Marat M. Khusniyarov

Marat M. Khusniyarov

Friedrich-Alexander-University of Erlangen-Nuremberg, Germany

Title: Molecular Magnetic Switches


Dr. M. M. Khusniyarov graduated from Novosibirsk State University (Russia) in 2002. After he obtained his PhD from Philipp University of Marburg (Germany) in 2006, he spent 2.5 years as a postdoc at Max Planck Institute for Bioinorganic Chemistry (Germany). In 2009, supported by a prestigious Liebig fellowship, he started his independent carrier by establishing a junior research group at Friedrich-Alexander University of Erlangen-Nuremberg (Germany). His research field includes magnetic and photomagnetic materials, molecular switches and sensors, applied spectroscopy and theoretical calculations. He is the author of 31 research publications in high rated journals and one review article.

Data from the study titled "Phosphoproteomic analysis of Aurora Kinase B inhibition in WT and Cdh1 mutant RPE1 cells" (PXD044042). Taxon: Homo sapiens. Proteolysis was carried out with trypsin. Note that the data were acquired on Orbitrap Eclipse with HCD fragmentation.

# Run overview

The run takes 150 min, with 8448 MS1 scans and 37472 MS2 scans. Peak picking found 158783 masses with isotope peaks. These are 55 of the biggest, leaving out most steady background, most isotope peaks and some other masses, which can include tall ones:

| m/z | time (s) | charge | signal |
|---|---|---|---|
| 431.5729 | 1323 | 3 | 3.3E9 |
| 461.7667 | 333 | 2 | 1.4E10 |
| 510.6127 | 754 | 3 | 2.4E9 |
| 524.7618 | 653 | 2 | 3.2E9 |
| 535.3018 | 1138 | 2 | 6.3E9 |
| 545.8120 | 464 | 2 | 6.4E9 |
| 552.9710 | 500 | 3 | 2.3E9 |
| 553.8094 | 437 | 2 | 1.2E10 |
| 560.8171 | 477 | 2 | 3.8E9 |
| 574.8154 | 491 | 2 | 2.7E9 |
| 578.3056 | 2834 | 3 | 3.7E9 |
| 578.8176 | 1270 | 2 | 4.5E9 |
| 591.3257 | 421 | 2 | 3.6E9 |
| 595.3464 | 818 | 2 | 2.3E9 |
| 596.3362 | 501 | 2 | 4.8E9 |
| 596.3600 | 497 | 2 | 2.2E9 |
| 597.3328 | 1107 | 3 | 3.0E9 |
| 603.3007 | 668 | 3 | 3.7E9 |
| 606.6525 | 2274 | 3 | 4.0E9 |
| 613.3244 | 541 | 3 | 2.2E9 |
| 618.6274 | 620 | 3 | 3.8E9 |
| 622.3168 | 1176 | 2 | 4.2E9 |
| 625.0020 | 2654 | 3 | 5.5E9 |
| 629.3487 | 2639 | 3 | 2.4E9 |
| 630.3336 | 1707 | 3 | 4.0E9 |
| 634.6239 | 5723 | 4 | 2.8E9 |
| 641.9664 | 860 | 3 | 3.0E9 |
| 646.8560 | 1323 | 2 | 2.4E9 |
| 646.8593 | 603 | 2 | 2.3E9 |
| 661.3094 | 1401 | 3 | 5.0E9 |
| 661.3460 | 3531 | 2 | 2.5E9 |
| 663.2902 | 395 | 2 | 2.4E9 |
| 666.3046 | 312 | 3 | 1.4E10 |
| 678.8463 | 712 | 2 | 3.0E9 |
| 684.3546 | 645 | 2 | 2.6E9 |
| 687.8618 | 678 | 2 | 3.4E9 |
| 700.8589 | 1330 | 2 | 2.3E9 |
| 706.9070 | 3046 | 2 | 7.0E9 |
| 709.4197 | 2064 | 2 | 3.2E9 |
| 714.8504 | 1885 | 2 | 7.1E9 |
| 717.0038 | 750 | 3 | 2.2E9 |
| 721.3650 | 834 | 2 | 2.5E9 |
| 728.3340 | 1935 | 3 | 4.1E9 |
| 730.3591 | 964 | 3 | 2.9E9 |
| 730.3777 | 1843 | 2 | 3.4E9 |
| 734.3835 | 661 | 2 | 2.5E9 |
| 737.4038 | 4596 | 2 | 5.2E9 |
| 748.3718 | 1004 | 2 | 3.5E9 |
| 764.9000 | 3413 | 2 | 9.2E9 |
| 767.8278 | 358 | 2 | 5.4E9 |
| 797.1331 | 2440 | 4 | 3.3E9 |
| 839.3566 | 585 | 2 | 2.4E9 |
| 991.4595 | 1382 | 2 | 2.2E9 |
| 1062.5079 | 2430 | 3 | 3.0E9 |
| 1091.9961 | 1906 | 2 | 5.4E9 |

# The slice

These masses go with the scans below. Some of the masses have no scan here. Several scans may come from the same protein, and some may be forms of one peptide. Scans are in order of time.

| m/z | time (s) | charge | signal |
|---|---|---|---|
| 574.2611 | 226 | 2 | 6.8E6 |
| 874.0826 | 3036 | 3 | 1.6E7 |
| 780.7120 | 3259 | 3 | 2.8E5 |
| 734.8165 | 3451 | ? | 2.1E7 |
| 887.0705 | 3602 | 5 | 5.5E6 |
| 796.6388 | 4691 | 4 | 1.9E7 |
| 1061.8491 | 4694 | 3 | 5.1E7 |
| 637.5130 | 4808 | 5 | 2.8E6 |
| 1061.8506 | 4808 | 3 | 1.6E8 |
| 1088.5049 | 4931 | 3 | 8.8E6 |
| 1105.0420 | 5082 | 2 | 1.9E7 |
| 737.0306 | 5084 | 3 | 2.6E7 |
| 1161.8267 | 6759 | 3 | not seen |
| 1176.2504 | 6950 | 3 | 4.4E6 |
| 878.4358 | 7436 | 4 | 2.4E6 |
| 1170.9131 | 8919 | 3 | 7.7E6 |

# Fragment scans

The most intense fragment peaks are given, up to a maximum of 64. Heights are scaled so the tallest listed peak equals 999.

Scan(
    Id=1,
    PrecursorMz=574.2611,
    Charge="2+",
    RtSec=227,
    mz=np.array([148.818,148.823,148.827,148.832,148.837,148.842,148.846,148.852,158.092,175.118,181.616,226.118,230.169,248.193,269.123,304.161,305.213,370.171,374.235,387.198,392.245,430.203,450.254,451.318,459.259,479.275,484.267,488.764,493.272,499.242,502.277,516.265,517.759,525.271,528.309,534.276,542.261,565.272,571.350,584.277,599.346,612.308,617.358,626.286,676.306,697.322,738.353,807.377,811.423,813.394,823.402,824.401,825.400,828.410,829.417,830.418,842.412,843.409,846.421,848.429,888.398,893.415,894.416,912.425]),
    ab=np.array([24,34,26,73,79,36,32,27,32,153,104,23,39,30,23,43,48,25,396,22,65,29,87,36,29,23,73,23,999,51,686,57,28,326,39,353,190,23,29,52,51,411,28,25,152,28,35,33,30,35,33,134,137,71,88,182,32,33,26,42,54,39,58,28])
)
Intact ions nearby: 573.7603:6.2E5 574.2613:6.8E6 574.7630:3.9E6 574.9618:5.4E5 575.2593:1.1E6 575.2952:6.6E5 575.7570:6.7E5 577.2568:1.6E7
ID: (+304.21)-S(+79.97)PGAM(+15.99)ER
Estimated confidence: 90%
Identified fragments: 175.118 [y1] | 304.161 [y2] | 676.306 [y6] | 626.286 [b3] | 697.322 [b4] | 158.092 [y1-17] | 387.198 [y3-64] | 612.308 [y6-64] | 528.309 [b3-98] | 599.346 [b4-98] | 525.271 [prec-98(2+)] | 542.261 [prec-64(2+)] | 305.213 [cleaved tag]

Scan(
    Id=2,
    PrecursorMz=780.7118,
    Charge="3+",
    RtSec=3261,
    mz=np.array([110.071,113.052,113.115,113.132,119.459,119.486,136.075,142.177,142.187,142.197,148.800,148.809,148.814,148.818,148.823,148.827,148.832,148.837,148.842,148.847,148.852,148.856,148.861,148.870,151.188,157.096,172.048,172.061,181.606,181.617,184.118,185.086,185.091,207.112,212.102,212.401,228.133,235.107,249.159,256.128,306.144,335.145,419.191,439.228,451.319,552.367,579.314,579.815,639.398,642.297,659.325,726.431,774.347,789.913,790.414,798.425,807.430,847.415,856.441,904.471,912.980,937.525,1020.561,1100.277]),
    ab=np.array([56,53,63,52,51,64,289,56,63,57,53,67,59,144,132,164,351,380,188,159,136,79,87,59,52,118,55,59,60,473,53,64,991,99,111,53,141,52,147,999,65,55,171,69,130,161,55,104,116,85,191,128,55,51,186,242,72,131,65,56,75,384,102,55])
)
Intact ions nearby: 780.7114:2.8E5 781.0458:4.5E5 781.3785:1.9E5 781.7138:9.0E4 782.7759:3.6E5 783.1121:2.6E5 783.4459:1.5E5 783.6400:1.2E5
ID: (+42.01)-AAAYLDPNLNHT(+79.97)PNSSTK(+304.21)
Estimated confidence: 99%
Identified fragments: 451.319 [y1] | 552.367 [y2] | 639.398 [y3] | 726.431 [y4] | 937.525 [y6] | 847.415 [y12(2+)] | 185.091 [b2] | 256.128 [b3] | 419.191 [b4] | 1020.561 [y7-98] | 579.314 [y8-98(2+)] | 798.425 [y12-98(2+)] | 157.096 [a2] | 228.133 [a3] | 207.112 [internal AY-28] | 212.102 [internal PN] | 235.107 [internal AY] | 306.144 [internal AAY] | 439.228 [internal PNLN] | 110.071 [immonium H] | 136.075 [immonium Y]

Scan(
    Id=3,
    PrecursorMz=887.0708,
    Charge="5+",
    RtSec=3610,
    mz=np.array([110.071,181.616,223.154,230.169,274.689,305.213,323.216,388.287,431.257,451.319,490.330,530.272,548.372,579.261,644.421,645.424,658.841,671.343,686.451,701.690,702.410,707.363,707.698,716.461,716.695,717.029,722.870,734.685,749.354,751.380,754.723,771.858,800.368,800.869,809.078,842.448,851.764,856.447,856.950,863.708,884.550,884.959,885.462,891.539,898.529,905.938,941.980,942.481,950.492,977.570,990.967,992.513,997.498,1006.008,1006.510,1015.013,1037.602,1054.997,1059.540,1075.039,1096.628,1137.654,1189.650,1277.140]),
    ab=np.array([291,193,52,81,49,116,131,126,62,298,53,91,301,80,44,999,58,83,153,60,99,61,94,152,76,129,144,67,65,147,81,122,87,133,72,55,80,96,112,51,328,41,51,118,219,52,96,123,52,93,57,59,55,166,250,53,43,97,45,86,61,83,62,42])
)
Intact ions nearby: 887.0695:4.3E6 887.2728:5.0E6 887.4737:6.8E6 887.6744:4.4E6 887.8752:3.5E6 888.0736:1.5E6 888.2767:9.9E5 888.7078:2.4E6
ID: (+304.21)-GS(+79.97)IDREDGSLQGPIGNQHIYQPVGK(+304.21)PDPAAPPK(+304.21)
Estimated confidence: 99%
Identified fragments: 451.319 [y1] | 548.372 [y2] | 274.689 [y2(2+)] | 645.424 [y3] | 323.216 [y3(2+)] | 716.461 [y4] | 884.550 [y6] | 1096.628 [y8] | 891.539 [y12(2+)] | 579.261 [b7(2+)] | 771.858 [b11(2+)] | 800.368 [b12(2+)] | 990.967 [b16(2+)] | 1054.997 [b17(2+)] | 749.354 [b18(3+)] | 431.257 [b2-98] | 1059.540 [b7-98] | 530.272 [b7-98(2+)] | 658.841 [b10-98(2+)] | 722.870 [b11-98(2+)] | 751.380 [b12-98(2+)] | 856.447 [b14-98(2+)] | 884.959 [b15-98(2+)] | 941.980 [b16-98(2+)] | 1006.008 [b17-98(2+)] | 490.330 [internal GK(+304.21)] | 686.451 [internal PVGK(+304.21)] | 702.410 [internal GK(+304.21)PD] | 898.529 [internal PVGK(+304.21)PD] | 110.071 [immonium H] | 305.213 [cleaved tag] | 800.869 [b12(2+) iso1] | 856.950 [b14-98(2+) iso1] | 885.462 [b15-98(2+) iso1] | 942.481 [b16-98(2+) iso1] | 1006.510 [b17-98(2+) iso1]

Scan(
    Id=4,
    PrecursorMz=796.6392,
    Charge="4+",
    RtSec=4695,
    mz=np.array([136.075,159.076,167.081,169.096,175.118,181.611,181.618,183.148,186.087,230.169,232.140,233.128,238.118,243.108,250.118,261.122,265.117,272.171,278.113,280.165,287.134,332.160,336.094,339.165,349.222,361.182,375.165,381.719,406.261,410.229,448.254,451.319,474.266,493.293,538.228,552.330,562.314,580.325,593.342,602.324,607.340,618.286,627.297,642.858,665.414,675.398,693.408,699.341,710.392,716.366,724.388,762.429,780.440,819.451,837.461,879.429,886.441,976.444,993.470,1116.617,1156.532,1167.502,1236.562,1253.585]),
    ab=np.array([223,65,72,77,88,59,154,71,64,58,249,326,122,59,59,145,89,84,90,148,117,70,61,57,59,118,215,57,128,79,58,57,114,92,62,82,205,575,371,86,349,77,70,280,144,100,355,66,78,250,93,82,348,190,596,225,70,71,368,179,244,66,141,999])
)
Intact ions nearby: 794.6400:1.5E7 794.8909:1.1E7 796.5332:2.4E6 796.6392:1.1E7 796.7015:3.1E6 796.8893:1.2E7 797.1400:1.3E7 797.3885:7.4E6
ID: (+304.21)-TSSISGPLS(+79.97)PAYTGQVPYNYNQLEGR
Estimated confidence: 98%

Continuous miniaturization of devices as demanded by modern society requires construction of smaller and smaller device components approaching the limits of the conventional "top-down" approach. An alternative "bottom-up" approach flourishing in widespread nanotechnologies allows to overcome these limits. One step in miniaturization beyond the nanoscale is the development of true molecule-based devices, in which single molecules are the active components in the ultimate case. In this regard, molecular switches are the key components for prospective molecular electronics and spintronics. Our research group develops unique molecular switches – molecular coordination compounds – whose magnetic properties can be reversibly changed at room temperature. To accomplish this goal, photoisomerizable ligands were introduced into bistable molecules of two families: spin-crossover metal complexes and valence tautomeric metal complexes. The efficient and reversible photoswitching in spin-crossover species was achieved using the Ligand-Driven Light-Induced Spin Change (LD-LISC) effect and proceeds in solution and in the solid state. The switching of valence-tautomeric cobalt complexes was accomplished by two novel effects: Coordination-Induced Valence Tautomerism (CIVT) and Ligand-Driven Light-Induced Valence Tautomerism (LD-LIVT), both developed in our group. To this end, we demonstrated that magnetic properties of isolated molecules can be conveniently switched at room temperature. Modulation of magnetic properties at molecular level at ambient conditions may open new horizons in development of ultra-high-density memory units and molecular sensors.